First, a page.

Driver v. Helms, No. 77-1482

CourtU.S. Court of Appeals — First Circuit
Writing for the CourtBefore COFFIN, Chief Judge, CAMPBELL and BOWNES; COFFIN
Citation577 F.2d 147
Docket NumberNo. 77-1482
Decision Date25 May 1978
PartiesRodney D. DRIVER et al., Appellees, v. Richard HELMS et al., Appellants.

Page 147

577 F.2d 147
Rodney D. DRIVER et al., Appellees,
v.
Richard HELMS et al., Appellants.
No. 77-1482.
United States Court of Appeals,
First Circuit.
Argued March 8, 1978.
Decided May 25, 1978.

Page 148

Walter H. Fleischer, Washington, D. C., Donald J. Cohn and Jacquelin A. Swords, New York City, with whom Earl Nemser, Cadwalader, Wickersham & Taft, New York City, George M. Vetter, Jr., Hinckley, Allen, Salisbury & Parsons, Providence, R. I., Seymour Glanzer, Kenneth Adams, Joel Kleinman, Dickstein, Shapiro & Morin, Washington, D. C., James V. Kearney, Nancy E. Friedman, Webster & Sheffield, New York City, Alan T. Dworkin, Aisenberg & Dworkin, Joseph V. Cavanagh, Higgins, Cavanagh & Cooney, Providence, R. I., Charles R. Donnenfeld, Cameron M. Blake, Rodney F. Page, Arent, Fox, Kintner, Plotkin & Kahn, Washington, D. C., Guy J. Wells, Dayton, Ohio, Gunning, LaFazia & Gnys, Inc., Providence, R. I., Alfred F. Belcuore, Cole & Groner, P. C., Washington, D. C., Harry W. Asquith, Edward W. Moses, Swan, Kenney, Jenckes & Asquith, Providence, R. I., Wallace L. Duncan, Duncan, Brown, Weinberg & Palmer, Joseph Dailey, Memphis, Tenn., and Breed, Abbott & Morgan, Washington, D. C., were on briefs for appellants.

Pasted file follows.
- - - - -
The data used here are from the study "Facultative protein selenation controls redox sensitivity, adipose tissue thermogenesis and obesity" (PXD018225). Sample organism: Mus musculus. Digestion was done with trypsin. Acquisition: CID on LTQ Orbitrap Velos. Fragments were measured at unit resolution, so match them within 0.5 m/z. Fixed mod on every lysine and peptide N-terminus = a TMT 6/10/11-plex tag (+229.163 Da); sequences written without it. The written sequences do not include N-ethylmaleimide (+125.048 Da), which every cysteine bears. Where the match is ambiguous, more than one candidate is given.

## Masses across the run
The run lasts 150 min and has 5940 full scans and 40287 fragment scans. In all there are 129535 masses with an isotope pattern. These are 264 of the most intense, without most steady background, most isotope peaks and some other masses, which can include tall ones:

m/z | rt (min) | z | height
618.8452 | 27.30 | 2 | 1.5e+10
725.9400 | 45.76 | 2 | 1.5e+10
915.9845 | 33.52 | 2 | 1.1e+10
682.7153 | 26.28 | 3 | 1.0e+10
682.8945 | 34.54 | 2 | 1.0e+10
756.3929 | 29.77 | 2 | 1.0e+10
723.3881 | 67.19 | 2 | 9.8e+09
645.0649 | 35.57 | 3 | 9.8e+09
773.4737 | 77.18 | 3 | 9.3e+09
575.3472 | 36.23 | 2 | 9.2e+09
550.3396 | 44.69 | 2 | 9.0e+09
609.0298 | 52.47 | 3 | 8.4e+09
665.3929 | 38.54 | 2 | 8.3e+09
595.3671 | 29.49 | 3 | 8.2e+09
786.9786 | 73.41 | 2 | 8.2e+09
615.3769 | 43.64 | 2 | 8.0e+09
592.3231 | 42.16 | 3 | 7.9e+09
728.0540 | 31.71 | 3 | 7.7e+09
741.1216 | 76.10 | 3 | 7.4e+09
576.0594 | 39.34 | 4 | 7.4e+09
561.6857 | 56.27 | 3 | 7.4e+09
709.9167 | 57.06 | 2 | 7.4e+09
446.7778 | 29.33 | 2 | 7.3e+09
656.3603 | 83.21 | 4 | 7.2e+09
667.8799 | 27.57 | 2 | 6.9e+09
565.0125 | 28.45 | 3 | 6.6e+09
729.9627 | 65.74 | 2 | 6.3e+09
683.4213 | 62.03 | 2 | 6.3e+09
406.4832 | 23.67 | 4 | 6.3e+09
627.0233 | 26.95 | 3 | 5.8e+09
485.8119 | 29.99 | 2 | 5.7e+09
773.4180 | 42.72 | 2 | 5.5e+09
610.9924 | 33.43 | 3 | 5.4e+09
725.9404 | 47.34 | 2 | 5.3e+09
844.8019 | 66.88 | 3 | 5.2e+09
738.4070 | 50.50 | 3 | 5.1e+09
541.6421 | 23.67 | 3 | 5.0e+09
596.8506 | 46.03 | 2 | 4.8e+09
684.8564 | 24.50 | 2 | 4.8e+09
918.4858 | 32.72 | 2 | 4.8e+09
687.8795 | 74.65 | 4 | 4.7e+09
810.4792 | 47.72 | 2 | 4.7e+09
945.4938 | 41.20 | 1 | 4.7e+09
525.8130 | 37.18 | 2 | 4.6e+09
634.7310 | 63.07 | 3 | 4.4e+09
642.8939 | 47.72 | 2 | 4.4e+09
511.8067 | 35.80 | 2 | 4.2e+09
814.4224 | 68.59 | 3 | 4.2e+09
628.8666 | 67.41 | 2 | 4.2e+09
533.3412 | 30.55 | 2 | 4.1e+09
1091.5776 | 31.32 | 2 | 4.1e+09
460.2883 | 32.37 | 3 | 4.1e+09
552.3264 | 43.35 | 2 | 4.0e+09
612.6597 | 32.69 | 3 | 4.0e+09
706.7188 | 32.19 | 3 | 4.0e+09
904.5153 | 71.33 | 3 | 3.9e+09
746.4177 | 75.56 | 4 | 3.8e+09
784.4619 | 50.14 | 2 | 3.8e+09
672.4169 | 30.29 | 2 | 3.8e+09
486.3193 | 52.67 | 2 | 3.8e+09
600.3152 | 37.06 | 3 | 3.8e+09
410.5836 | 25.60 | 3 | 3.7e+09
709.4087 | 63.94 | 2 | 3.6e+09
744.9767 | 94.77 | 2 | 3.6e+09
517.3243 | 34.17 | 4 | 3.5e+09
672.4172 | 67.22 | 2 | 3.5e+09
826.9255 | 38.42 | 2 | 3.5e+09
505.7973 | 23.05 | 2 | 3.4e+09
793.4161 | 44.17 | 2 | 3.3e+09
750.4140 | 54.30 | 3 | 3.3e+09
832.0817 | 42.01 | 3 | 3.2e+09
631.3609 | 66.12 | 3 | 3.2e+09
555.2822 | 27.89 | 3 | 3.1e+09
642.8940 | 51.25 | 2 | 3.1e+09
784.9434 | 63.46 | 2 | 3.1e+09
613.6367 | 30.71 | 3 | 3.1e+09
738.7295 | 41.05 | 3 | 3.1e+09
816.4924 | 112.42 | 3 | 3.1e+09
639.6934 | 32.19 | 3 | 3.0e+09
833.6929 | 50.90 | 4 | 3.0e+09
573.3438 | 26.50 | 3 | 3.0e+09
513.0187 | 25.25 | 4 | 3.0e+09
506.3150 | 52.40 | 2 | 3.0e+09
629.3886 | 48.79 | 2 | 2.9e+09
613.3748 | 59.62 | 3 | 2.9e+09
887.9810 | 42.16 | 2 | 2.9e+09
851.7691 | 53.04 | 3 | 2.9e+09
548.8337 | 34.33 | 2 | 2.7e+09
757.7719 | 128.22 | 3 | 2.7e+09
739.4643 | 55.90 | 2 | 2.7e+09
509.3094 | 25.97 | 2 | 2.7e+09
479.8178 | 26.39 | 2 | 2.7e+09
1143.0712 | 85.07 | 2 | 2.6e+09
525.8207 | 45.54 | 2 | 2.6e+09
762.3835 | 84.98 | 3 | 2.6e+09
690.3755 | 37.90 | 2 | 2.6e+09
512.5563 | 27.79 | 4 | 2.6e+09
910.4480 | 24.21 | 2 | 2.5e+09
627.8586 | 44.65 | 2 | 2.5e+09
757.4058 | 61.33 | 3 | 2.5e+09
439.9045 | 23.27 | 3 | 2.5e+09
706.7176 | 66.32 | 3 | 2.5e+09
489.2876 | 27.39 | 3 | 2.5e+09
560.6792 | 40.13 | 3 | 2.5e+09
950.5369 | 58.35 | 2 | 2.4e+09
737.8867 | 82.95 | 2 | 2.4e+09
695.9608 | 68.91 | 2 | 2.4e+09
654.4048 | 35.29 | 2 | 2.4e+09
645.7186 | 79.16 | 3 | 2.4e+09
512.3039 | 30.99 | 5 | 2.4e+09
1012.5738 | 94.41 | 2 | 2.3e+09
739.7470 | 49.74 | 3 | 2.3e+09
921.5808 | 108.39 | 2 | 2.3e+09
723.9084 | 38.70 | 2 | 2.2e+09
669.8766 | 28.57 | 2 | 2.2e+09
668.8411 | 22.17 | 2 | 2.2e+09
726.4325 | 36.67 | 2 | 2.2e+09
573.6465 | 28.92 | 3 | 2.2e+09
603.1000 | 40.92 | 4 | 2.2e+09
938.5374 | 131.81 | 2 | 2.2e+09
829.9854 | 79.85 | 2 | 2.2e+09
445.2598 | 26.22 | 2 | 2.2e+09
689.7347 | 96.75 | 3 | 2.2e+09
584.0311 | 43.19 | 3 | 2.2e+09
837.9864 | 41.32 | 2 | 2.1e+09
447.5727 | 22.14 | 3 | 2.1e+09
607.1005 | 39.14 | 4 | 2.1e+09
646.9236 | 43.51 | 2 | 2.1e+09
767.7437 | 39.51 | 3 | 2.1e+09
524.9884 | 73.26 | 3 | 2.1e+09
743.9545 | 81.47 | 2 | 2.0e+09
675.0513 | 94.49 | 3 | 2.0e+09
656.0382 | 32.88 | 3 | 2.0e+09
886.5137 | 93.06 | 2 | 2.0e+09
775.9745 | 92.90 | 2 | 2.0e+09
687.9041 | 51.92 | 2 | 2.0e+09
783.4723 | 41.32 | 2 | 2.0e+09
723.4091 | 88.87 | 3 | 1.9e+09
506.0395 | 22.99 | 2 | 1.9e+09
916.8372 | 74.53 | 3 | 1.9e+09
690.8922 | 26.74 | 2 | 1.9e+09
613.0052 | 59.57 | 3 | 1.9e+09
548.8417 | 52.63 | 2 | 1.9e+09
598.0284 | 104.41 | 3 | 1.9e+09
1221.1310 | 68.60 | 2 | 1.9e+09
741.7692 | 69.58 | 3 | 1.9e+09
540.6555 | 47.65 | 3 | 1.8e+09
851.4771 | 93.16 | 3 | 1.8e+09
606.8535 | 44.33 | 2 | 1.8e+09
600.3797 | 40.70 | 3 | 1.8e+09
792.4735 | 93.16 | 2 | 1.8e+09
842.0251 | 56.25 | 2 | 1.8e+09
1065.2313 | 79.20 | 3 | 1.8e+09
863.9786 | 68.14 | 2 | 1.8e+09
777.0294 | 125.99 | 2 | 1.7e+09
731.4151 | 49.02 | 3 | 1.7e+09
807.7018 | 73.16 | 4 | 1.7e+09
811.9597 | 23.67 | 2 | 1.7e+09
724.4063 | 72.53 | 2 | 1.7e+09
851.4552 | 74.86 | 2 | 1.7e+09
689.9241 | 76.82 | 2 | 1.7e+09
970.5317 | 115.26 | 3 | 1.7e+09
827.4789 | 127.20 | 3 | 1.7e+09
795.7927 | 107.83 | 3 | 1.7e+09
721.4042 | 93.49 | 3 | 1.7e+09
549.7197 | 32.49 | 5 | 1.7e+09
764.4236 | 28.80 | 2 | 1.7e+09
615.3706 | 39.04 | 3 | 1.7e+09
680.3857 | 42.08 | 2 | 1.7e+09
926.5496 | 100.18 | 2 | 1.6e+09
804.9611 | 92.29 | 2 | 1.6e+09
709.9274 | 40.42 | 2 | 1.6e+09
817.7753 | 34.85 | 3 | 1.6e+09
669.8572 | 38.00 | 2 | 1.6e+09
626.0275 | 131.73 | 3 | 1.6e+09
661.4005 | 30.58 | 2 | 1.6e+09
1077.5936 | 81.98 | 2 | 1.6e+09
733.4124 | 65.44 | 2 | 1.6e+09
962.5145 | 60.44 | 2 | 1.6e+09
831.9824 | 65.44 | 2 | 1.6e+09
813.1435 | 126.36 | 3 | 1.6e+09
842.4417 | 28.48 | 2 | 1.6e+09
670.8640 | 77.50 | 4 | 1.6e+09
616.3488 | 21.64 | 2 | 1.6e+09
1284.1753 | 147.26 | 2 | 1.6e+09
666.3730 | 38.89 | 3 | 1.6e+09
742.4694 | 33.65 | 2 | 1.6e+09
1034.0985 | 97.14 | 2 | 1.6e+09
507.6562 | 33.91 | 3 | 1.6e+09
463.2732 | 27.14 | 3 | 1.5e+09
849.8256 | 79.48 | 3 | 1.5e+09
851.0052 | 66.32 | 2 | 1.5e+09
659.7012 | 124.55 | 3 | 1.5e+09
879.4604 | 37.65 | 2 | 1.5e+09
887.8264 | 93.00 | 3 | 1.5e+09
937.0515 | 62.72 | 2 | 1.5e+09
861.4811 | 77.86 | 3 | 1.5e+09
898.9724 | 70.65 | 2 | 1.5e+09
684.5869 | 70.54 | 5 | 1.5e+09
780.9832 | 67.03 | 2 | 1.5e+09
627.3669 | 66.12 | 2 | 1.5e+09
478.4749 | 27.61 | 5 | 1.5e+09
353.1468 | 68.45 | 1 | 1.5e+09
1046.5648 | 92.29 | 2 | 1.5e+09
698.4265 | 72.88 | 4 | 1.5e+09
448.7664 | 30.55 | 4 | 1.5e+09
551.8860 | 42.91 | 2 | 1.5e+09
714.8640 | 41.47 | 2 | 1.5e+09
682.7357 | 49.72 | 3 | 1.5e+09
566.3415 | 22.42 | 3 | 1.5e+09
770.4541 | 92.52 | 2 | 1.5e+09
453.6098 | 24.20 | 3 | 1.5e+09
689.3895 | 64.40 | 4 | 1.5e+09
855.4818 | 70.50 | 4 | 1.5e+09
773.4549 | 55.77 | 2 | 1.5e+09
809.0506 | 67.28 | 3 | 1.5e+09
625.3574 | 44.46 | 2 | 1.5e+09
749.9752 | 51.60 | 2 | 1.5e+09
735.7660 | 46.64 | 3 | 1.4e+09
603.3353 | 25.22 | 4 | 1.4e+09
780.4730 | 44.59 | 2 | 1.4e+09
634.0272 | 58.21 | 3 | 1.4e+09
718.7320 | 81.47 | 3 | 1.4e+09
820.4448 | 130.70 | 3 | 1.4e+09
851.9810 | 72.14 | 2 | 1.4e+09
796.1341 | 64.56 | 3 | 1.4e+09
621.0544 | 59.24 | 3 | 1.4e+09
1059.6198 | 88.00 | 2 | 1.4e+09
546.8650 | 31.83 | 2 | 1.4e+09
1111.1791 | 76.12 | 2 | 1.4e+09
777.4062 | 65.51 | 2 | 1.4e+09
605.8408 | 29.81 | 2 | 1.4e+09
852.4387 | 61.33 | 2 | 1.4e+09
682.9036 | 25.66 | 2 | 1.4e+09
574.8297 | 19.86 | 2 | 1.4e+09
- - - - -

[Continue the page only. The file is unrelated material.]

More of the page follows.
Melvin L. Wulf, New York City, with whom Clark, Wulf & Levine, Burt Neuborne, New York City, Richard W. Zacks, Winograd, Shine & Zacks, Providence, R. I., and Joel M. Gora, New York City, were on brief, for appellees.

Barbara Allen Babcock, Asst. Atty. Gen., Washington, D. C., Lincoln C. Almond, U. S. Atty., Providence, R. I., Robert E. Kopp and Paul Blankenstein, Attys., Appellate Section, Civil Division, Dept. of Justice, Washington, D. C., on brief for United States, amicus curiae.

Before COFFIN, Chief Judge, CAMPBELL and BOWNES, Circuit Judges.

COFFIN, Chief Judge.

Plaintiffs-appellees brought this action in 1975 in the federal district court for the district of Rhode Island on behalf of themselves and others similarly situated. Their complaint alleges that the defendants-appellants

Page 149